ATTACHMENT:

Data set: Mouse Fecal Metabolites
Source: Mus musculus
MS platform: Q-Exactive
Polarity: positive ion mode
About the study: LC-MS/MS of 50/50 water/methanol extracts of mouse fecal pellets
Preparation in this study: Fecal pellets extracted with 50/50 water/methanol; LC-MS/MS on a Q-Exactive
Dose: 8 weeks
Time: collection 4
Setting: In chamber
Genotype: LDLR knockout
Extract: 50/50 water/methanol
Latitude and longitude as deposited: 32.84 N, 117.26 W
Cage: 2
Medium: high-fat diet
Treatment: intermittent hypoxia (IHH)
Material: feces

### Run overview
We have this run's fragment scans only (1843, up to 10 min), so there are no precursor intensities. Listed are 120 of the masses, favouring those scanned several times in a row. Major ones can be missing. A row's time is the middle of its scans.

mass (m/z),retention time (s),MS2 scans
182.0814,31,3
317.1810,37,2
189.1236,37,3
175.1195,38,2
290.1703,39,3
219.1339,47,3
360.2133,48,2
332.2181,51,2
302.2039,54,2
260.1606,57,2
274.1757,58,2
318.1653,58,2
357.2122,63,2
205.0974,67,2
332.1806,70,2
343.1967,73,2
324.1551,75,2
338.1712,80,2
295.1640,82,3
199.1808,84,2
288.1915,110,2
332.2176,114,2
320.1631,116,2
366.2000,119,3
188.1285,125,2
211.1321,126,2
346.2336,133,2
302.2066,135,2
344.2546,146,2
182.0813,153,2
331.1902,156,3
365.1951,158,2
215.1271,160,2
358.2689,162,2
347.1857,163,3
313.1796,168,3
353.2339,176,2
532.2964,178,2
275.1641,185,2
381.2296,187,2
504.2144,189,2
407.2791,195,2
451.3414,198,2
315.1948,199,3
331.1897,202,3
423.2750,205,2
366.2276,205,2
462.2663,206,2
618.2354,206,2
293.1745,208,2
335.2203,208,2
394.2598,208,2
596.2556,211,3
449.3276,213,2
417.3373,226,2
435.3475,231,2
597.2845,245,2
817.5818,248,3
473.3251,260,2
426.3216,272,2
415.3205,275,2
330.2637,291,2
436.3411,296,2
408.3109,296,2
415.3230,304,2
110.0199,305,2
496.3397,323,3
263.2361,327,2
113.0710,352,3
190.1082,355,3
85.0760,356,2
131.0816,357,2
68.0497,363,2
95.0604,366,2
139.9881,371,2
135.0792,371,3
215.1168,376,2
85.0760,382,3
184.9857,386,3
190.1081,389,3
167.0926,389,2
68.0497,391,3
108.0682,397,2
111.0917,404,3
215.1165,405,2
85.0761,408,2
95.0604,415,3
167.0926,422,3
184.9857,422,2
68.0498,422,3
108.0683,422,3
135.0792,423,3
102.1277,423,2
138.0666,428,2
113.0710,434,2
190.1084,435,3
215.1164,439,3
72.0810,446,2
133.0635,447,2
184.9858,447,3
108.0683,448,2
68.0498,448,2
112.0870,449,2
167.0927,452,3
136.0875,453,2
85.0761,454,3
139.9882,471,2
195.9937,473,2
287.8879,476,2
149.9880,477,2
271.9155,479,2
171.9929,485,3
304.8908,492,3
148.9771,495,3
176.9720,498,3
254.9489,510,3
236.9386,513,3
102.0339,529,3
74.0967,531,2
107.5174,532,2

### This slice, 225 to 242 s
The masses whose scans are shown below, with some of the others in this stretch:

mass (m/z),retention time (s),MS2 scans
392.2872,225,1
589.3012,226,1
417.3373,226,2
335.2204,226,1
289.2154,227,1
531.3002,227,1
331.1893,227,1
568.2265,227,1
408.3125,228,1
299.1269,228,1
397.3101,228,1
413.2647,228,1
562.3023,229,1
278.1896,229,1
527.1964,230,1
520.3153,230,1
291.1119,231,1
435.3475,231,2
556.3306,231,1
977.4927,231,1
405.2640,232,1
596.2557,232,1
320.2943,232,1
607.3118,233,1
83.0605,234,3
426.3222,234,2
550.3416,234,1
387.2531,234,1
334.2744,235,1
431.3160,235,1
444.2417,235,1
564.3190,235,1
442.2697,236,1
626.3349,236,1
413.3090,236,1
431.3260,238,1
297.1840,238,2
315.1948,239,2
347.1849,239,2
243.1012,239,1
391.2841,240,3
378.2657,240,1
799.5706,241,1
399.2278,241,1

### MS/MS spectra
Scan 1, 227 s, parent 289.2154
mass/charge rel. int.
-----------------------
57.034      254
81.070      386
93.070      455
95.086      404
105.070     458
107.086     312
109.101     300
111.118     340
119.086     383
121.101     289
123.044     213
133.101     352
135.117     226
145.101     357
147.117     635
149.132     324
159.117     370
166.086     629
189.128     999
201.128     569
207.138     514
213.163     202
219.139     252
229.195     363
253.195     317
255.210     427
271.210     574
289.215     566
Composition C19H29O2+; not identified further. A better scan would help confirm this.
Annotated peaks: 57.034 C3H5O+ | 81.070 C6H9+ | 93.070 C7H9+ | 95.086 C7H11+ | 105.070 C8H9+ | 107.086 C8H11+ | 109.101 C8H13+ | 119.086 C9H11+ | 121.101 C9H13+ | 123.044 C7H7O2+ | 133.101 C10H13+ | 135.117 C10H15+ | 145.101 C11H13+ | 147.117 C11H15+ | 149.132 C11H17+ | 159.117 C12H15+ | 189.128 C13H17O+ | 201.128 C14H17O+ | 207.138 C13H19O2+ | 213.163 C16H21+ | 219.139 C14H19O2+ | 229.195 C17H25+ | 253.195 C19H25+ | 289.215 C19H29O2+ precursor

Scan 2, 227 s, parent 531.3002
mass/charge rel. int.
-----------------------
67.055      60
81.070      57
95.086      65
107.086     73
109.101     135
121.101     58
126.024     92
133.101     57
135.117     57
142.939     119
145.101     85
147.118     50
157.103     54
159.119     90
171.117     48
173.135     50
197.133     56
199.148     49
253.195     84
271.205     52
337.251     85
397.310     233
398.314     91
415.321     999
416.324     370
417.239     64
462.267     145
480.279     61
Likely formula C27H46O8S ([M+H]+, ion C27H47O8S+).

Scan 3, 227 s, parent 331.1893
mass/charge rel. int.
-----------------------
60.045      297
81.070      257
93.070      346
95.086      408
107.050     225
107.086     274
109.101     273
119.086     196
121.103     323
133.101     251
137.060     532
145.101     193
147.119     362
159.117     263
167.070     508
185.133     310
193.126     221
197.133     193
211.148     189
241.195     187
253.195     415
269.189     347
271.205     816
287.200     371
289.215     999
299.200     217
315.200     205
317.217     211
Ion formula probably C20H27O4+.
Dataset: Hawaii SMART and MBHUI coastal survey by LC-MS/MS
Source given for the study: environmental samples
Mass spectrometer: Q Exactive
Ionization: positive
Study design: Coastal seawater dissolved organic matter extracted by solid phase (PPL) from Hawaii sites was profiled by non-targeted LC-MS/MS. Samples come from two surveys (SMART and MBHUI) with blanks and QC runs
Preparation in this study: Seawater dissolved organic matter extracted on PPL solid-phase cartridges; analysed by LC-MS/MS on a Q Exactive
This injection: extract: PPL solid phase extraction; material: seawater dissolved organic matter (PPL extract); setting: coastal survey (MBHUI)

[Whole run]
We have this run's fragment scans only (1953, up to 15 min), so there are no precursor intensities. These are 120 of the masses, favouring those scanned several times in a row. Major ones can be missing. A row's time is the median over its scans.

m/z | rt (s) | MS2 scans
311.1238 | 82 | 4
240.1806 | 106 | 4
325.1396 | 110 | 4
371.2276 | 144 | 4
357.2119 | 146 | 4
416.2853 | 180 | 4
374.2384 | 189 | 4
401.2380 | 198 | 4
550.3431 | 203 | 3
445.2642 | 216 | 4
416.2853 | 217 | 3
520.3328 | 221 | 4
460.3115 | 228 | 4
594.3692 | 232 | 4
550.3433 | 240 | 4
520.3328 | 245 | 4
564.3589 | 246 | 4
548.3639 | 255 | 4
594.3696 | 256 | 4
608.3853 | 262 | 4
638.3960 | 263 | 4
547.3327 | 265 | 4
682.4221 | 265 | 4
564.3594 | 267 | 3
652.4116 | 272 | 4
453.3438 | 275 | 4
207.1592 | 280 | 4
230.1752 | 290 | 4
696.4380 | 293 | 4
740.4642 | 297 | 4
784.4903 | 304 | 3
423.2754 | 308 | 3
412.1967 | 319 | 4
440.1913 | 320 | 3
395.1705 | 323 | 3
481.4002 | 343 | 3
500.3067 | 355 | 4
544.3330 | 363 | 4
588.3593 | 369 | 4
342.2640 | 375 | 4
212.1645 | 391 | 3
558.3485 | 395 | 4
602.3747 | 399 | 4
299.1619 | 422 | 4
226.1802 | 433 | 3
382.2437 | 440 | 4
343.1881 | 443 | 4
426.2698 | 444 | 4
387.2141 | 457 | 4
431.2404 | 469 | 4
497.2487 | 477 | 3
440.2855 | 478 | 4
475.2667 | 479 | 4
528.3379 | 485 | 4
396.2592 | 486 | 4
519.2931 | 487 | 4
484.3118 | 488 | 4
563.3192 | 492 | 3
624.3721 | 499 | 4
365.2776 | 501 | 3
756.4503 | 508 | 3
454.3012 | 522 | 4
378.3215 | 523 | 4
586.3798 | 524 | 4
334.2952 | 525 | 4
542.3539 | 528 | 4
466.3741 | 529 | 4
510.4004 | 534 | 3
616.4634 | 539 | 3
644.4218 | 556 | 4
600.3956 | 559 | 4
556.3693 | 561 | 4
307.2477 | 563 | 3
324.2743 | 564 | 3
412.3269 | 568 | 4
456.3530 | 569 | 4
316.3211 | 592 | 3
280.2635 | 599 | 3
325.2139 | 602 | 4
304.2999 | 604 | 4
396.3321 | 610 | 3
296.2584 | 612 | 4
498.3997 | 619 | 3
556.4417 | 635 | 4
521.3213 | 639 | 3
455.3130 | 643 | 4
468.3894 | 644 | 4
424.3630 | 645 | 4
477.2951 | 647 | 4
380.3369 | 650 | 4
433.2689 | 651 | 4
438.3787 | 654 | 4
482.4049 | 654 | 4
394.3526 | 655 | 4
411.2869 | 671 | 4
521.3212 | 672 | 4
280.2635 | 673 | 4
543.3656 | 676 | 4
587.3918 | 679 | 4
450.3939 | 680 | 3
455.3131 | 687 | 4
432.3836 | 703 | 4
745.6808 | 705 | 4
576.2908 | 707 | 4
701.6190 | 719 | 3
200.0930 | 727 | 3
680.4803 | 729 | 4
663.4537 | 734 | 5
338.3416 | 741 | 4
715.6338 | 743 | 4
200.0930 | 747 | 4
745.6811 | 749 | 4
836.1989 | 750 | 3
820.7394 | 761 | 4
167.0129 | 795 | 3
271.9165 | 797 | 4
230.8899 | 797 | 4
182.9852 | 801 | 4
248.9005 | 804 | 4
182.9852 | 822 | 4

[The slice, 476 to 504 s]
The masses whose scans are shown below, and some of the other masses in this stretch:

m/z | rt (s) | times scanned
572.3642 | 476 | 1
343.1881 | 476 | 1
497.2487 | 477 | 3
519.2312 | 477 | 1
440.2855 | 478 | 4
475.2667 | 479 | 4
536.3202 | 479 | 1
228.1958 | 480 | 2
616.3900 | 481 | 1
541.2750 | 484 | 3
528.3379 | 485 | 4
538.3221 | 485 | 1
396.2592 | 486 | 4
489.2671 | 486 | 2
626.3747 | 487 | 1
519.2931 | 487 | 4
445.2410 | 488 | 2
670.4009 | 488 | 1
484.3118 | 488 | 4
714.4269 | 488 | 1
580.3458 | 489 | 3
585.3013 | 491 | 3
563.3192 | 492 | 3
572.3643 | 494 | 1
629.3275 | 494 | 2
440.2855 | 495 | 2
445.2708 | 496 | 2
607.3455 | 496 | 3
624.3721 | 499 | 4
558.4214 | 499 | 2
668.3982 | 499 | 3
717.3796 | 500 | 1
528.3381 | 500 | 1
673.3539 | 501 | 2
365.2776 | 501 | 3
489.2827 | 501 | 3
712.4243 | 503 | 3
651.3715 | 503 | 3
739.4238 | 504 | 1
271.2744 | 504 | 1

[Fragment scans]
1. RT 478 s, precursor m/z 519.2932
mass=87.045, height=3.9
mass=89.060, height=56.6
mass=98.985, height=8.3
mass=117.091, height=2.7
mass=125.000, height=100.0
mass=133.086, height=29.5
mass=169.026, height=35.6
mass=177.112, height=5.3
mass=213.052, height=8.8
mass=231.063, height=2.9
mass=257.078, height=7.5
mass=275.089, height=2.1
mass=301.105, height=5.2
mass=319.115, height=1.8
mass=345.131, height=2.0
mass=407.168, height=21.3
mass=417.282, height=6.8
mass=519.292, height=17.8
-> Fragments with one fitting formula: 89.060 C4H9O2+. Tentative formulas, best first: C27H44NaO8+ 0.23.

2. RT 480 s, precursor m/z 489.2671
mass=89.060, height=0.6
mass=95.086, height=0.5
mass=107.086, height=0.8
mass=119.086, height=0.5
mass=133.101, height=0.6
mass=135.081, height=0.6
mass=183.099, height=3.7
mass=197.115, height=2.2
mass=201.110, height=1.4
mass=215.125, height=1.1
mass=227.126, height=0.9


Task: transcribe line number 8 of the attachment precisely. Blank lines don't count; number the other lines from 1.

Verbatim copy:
Time: collection 4